Environment America and U.S. PIRG experts testify on Mercury and Air Toxics Standards

Media Contacts
Kara Cook-Schultz


The Environmental Protection Agency held a public hearing today on its Proposed Revised Supplemental Finding for the Mercury and Air Toxics Standards and Results of the Residual Risk and Technology Review.

The EPA is proposing rollbacks to the Mercury and Air Toxics Standards, even though most industrial plants have already adopted the necessary technology under the regulation–meaning that even industry wants to keep the rule. This shift would also change how the agency uses cost benefit analysis.

Andrea McGimsey,  senior director of the Global Warming Solutions Campaign for Environment America, and Ethan Lutz of U.S. Public Interest Research Group both testified at the hearing.

McGimsey said the following:

“We are faced with the prospect of actually moving backwards in basic protections of the environment and public health. As environmental advocates, we vigorously protest these assaults on the environment that adversely impact fish, other wildlife and humans.

I am a native of Virginia, and I am a former member of the Loudoun County Board of Supervisors. The coal-fired Dickerson Power Plant is located on the Maryland shore of the Potomac River, right across from our fast-growing county with over 400,000 residents. All of the residents of our county live within the 50 mile airshed of this power plant, and the discharges that go into the Potomac River are upstream from the drinking water intakes for much of Northern Virginia.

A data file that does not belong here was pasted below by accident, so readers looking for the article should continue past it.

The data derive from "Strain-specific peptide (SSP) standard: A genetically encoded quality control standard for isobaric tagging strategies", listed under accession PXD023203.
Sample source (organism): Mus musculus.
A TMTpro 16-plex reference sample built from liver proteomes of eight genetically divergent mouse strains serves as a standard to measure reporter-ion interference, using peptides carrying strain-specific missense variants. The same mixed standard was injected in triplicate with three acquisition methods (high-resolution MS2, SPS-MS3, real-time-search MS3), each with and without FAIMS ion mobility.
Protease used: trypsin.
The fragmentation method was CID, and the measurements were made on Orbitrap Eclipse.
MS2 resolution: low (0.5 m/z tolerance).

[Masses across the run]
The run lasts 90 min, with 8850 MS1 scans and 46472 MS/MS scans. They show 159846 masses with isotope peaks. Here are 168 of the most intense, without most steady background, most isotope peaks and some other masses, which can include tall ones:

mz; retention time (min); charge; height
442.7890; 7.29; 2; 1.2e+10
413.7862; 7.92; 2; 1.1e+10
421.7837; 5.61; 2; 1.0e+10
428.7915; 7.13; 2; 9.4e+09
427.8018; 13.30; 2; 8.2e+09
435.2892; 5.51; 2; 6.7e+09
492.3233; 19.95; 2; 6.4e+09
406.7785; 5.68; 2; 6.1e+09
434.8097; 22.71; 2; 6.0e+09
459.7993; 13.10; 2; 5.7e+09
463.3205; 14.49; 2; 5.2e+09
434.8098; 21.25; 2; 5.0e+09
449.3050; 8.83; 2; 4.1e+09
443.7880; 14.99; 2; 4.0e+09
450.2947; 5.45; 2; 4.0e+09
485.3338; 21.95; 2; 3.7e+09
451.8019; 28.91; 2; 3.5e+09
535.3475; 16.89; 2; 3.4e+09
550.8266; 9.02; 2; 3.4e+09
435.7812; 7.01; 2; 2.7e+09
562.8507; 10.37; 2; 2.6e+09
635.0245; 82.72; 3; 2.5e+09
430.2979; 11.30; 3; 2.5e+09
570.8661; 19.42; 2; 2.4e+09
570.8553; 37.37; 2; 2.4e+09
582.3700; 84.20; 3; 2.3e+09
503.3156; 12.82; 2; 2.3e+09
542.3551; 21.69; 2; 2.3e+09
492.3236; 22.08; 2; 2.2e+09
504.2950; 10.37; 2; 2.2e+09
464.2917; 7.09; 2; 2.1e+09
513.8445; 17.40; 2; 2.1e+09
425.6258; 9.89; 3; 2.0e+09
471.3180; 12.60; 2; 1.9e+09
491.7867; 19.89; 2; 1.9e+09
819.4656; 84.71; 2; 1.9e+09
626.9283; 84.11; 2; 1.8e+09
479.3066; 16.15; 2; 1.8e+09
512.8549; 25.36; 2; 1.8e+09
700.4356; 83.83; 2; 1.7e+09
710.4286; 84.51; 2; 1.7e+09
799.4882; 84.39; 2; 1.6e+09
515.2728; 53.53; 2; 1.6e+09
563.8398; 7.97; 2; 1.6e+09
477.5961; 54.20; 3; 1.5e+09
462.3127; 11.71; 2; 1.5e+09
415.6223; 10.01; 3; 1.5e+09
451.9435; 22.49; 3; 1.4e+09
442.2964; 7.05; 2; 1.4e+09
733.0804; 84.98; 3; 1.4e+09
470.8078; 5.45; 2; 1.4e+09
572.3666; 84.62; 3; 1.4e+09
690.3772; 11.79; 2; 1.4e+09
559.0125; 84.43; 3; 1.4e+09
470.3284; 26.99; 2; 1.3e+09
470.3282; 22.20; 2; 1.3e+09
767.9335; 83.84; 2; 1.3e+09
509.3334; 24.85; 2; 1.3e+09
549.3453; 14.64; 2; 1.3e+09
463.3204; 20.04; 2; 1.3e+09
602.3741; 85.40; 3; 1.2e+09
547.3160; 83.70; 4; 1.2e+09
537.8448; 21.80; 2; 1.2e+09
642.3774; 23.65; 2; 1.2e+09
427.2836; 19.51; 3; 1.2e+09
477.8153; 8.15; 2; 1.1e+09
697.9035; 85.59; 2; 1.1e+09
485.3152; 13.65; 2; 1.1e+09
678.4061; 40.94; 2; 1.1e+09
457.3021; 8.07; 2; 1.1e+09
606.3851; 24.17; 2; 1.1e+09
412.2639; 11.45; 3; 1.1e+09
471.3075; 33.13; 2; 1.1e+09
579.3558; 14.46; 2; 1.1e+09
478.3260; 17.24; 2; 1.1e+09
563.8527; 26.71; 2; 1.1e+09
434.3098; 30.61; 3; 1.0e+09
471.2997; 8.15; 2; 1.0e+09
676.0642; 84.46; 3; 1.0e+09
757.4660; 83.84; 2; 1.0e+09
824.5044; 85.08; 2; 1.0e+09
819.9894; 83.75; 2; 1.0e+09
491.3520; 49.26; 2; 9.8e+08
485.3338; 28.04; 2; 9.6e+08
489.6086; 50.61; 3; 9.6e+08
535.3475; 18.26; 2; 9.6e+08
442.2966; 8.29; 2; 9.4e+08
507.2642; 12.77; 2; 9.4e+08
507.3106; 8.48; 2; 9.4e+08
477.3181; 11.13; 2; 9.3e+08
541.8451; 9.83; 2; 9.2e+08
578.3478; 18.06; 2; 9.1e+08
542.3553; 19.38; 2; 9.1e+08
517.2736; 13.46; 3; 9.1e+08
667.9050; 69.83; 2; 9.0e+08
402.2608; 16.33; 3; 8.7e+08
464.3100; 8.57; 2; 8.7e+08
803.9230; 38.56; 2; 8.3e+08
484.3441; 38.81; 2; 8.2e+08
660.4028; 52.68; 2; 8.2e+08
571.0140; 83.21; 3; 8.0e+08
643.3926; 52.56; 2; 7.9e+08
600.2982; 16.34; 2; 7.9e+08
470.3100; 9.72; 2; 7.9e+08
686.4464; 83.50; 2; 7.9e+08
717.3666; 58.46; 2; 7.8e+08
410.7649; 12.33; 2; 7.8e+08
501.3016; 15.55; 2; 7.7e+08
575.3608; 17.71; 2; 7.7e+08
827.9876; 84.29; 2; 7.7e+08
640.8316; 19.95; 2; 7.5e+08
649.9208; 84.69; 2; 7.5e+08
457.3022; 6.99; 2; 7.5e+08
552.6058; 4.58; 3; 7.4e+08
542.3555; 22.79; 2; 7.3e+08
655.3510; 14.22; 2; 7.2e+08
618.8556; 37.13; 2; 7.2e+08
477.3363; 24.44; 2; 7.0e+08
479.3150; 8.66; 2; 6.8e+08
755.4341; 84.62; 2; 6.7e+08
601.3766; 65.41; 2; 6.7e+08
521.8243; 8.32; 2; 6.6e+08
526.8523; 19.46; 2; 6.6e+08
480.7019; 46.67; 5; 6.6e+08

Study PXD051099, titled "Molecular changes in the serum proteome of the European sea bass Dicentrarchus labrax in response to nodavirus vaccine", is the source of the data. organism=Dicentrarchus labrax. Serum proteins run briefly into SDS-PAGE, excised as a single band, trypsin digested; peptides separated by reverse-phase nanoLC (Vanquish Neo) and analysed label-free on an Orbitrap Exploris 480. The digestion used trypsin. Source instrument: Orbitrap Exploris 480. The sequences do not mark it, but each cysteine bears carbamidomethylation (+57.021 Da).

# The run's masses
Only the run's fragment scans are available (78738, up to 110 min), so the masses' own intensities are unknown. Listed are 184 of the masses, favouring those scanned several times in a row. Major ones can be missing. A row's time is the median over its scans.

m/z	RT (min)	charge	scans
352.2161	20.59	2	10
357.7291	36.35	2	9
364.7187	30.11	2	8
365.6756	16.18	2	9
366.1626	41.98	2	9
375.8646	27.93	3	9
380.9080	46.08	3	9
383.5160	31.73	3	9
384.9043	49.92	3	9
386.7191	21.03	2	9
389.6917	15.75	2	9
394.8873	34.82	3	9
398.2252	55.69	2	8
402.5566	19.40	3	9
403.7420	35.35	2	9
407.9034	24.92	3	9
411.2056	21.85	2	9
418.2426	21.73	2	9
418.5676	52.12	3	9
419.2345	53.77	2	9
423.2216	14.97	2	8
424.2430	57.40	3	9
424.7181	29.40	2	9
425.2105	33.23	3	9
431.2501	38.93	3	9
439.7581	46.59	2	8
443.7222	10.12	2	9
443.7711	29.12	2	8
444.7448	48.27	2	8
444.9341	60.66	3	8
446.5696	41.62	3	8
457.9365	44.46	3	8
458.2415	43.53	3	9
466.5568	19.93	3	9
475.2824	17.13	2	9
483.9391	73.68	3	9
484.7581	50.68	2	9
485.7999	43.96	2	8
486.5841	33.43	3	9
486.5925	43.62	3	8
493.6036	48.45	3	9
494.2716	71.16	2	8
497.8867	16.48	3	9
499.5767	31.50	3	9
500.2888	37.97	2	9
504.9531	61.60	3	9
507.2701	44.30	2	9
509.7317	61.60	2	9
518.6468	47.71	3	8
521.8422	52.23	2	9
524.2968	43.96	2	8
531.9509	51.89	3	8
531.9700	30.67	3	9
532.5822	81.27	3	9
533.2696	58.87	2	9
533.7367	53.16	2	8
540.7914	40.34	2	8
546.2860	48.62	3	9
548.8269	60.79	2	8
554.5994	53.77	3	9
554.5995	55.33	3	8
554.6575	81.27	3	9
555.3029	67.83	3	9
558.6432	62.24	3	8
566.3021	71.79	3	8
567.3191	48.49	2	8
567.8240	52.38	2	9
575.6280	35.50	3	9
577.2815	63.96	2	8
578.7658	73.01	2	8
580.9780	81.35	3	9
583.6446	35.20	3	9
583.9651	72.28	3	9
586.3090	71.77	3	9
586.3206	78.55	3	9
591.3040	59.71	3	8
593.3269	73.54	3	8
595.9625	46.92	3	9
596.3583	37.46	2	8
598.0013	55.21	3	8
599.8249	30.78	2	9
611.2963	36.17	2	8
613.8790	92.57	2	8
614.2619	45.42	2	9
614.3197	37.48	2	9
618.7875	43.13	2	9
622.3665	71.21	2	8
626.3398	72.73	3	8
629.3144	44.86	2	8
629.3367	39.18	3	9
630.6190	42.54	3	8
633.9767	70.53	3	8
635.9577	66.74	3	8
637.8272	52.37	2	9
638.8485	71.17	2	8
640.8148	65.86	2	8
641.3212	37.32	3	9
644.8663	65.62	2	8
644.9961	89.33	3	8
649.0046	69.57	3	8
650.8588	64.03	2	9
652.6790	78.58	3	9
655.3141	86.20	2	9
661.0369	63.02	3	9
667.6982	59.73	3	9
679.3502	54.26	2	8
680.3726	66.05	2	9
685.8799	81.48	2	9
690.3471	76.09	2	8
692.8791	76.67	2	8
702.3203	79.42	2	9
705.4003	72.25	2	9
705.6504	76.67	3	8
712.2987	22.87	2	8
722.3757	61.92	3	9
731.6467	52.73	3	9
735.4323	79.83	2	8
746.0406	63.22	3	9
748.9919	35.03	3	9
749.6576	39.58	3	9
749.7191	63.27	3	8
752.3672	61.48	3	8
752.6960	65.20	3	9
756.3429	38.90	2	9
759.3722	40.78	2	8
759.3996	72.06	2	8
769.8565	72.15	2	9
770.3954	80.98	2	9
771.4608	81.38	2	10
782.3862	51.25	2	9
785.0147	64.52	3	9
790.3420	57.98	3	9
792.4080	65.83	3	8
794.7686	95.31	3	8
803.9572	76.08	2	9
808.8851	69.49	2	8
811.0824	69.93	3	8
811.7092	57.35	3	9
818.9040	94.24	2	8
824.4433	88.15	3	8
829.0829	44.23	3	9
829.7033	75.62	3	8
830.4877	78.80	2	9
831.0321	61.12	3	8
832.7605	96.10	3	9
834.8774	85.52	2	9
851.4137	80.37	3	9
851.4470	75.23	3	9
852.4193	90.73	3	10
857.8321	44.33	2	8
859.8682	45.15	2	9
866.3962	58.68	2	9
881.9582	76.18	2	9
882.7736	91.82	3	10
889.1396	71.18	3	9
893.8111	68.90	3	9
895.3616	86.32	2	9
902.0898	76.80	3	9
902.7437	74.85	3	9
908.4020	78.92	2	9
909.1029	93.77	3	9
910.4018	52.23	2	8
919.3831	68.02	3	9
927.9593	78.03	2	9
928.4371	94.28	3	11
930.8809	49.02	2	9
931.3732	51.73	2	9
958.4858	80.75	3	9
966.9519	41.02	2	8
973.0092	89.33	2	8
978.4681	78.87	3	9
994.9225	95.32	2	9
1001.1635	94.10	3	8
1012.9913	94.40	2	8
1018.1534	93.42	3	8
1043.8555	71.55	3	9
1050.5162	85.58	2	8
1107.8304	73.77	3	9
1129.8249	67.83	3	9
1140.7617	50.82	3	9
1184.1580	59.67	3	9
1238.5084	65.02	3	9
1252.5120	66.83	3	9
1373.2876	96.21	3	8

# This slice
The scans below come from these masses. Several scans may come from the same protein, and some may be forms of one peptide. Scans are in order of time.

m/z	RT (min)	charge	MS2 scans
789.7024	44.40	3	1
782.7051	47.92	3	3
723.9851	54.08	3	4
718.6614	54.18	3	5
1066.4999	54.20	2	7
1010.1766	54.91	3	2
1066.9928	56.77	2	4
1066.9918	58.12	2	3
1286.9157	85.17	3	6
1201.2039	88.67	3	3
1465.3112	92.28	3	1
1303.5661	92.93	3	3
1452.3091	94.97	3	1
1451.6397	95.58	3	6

I am concerned about the direct consequences the EPA policy shift would have on Northern Virginia’s environment and public health, as well as the Chesapeake Bay, which is vulnerable to pollution from multiple coal-fired power plants located in other parts of the country. These emissions adversely impact air quality, pollute surface water and contaminate fish.

As the downwind recipient of the pollution EPA intends to allow into the air, the people of Virginia and states across the U.S. collectively say that the value of protecting our environment and our health is far greater than paying back coal burning energy companies. It is not even a close call.”

Lutz testified:

“From 2011 to 2017, the Mercury and Air Toxics Standards regulations were responsible for an 81 percent reduction in mercury emissions alone. In addition to mercury, coal-fired power plants also release highly toxic substances such as fine particulate matter, arsenic, lead, hydrochloric acid, hydrogen fluoride, selenium, cadmium and chromium. Many of these substances are known to be carcinogenic and harmful to humans and animals, yet EPA is not considering the cost to human life from these substances under its proposed rule.

These substances contaminate fish, which humans then eat. By getting rid of this rule, EPA would destroy up to $90 Billion in yearly cost benefits, kill 17,000 people per year, and make thousands others sick from air pollution. This is a public health disaster, and the opposite of what the EPA stands for.”